Response Speech 1315

Response Speech 1315 - awareness of the urgency of the...

Info iconThis preview shows pages 1–2. Sign up to view the full content.

View Full Document Right Arrow Icon
Tarrance Price Speech 1315 Professor Pruden Monday, March 26, 2007 Dr. Martin Luther King Jr.'s most memorable speech from his life as an activist, "I Have a  Dream," was delivered August 28, 1963 before more than 200,000 people in front of the Lincoln  Memorial in Washington, D.C. as part of the March on Washington for Jobs and Freedom.The  speech not only helped to galvanize the already growing civil-rights movement across the country  at the time, it also became one of the most influential and inspirational pieces of rhetoric in  American history. Remarkably, midway through his delivery, King suspended his pre-scripted text  and began to improvise; what resulted was the speech's most recognizable section, the passage  in which the words "I have a dream" are passionately repeated.  Indeed, King's background as a Baptist preacher in the South instilled in him a keen 
Background image of page 1

Info iconThis preview has intentionally blurred sections. Sign up to view the full version.

View Full DocumentRight Arrow Icon
Background image of page 2
This is the end of the preview. Sign up to access the rest of the document.

Unformatted text preview: awareness of the urgency of the moment and the ability to make sudden alterations to his plans. This skill helped King establish a rapport with his ever-changing audience so that he could consistently communicate on a meaningful level, a skill that was demonstrated at the March. What is also apparent in "I Have Dream" is King's deep commitment to scholarship he earned a Ph.D. from Boston University. King was clearly well versed in both American history and religious scripture, and he seamlessly weaves references to both into the fabric of his oration. Overall, "I Have a Dream" can be held up as a masterful creative work in itself; its dramatic structure coupled with its image-laden content render a remarkably moving piece of American literature that when read even outside of its original context still strongly resonates today....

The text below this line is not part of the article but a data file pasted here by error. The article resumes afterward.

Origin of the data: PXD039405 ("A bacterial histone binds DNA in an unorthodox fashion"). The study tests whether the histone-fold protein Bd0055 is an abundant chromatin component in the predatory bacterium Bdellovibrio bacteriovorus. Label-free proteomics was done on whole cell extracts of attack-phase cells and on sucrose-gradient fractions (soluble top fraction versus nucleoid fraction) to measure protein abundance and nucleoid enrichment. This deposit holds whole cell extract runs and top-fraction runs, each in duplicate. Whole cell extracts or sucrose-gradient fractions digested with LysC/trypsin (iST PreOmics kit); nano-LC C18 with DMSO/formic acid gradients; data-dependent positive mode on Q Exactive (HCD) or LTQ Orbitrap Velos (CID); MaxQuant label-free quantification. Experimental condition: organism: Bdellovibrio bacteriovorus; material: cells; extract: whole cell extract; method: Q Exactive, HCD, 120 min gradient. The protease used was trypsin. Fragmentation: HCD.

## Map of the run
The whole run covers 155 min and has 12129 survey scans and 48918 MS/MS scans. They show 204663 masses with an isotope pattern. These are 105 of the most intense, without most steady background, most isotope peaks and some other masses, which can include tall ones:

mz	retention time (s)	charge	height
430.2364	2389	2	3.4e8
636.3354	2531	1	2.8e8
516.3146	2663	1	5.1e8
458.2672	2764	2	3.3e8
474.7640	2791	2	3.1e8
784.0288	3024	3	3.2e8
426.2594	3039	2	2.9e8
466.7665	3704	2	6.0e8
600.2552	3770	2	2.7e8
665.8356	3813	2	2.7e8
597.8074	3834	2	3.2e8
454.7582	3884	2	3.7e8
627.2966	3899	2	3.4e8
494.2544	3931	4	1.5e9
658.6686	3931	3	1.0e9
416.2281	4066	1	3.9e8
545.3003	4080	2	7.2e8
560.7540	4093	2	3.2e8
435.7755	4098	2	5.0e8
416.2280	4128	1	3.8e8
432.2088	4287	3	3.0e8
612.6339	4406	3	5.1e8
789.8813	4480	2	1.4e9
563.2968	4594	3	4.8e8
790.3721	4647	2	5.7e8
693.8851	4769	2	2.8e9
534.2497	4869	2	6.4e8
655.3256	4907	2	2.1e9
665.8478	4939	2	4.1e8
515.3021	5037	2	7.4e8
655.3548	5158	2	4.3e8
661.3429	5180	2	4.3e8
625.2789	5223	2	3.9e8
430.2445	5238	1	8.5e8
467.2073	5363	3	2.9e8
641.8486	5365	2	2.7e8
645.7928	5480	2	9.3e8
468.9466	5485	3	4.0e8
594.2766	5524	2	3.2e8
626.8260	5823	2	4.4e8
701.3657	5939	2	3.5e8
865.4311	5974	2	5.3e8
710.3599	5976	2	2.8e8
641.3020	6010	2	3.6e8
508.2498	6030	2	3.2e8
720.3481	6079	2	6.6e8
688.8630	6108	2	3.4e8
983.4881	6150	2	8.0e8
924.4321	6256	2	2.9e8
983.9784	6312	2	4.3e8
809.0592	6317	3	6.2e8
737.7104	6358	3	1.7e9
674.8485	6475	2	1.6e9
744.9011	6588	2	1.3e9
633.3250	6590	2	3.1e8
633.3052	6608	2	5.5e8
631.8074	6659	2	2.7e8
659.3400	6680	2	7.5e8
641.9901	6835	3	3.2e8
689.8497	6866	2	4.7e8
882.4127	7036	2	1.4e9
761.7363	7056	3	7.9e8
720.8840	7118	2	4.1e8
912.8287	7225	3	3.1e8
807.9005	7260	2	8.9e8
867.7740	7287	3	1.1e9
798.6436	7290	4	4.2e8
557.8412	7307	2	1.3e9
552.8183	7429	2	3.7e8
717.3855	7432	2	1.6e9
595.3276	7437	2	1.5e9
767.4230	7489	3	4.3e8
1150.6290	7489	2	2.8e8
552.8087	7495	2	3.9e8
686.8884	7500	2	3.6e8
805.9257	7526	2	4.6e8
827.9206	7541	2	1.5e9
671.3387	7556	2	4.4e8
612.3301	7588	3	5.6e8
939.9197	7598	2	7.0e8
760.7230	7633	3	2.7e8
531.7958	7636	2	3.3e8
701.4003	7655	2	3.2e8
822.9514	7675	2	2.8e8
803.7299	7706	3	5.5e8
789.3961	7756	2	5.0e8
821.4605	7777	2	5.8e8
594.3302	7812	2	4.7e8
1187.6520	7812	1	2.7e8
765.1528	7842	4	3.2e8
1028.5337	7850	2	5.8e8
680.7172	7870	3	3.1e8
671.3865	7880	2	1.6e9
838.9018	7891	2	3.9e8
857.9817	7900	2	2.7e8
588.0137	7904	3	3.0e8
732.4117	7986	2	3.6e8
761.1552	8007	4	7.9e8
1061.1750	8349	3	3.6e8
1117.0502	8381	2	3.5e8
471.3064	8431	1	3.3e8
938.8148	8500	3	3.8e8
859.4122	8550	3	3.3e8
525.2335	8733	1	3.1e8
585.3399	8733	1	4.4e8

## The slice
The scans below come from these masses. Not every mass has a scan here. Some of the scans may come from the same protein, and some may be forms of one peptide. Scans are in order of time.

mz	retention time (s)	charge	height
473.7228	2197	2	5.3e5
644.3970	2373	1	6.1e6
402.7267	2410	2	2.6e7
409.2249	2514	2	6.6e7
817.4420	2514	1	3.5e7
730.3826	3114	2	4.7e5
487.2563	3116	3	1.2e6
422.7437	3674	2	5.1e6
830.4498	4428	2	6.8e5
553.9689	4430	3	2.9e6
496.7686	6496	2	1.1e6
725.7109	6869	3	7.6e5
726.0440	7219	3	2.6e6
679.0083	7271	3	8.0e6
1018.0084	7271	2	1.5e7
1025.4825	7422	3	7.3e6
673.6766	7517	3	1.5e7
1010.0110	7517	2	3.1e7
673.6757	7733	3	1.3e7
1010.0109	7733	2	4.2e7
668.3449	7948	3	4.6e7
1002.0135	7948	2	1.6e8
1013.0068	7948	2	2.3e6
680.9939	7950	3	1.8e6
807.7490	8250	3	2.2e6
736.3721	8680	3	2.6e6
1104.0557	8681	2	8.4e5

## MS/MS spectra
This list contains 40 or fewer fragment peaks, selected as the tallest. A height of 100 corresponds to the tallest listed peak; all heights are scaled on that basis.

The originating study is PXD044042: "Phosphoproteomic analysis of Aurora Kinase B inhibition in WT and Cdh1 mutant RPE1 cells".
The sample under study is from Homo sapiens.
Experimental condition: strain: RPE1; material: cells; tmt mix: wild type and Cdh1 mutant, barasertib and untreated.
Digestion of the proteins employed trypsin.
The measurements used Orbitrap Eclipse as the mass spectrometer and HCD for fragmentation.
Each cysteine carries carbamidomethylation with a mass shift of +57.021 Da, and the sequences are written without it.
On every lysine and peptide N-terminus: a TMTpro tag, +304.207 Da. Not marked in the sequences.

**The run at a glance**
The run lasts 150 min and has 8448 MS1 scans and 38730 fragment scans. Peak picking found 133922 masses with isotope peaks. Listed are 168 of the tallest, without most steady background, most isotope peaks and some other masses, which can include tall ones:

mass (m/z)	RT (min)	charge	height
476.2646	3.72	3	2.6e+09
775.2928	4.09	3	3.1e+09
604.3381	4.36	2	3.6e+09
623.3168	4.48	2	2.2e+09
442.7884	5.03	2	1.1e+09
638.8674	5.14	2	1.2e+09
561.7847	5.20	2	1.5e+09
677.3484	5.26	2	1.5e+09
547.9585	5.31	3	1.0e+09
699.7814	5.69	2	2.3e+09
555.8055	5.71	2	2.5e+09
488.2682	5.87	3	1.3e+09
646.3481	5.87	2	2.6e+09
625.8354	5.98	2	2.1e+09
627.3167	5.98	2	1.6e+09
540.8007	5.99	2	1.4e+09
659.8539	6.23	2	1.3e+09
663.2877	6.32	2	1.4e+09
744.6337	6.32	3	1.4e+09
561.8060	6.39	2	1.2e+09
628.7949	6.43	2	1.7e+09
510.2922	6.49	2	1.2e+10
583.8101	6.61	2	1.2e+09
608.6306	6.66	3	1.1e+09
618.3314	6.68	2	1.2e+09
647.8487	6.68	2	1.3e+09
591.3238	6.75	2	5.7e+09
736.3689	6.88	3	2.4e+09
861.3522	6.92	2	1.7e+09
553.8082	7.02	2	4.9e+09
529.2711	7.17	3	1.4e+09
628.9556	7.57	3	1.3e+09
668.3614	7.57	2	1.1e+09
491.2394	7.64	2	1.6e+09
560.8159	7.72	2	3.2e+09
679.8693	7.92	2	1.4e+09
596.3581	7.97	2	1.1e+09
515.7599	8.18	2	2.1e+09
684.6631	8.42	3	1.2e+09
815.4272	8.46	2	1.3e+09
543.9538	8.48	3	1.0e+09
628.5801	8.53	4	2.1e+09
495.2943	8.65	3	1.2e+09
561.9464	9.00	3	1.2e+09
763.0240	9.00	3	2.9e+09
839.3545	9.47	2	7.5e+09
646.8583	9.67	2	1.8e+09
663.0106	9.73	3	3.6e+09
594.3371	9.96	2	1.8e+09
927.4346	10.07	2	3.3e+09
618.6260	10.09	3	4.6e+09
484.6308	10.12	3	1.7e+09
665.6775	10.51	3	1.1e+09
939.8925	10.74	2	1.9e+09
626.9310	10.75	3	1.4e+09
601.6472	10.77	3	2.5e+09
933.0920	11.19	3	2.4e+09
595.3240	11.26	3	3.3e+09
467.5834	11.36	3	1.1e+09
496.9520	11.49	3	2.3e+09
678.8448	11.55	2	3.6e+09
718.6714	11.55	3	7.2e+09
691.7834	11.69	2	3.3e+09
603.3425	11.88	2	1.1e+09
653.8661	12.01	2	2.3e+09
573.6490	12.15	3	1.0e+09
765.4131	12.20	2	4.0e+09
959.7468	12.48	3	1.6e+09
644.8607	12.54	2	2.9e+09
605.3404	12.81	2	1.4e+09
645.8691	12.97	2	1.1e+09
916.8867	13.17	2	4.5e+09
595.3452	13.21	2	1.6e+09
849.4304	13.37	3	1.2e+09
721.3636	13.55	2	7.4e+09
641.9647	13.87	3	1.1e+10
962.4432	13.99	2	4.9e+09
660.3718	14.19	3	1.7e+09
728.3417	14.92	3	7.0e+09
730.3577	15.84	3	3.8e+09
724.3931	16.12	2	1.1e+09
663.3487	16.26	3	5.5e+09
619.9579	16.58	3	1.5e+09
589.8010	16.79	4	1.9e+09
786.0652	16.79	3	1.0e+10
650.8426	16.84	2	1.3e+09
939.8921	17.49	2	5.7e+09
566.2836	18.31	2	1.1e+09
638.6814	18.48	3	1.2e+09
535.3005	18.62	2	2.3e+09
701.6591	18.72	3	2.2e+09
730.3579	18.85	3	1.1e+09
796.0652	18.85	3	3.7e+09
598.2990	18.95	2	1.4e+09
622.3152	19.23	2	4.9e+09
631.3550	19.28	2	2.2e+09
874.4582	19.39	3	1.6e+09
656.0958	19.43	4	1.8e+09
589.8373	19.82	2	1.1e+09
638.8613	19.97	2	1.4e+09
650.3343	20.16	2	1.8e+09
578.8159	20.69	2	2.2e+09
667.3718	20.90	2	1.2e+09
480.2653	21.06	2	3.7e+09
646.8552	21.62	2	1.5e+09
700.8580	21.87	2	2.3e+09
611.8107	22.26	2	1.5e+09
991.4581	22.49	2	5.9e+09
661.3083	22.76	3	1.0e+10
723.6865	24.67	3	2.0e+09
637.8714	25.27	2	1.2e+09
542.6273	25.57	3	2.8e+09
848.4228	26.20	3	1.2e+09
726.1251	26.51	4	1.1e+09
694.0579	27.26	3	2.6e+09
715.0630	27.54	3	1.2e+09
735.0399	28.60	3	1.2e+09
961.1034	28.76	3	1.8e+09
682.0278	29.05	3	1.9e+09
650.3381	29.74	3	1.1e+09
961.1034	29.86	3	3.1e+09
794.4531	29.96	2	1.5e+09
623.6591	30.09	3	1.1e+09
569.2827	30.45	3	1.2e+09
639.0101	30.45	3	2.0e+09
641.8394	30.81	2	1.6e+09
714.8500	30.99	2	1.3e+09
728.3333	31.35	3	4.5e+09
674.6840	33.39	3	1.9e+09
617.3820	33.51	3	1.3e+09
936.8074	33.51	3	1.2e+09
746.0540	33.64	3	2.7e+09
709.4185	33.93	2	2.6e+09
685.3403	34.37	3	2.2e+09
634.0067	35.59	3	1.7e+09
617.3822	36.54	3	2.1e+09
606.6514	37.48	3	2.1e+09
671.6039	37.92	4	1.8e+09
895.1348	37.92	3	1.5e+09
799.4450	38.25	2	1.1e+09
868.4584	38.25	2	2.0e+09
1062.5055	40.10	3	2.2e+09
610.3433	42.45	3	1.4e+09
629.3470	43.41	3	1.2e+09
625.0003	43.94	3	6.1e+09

View Full Document

This note was uploaded on 09/05/2011 for the course BUS 340 taught by Professor Dudu during the Spring '11 term at Grand Canyon.

Page1 / 2

Response Speech 1315 - awareness of the urgency of the...

This preview shows document pages 1 - 2. Sign up to view the full document.

View Full Document Right Arrow Icon
Ask a homework question - tutors are online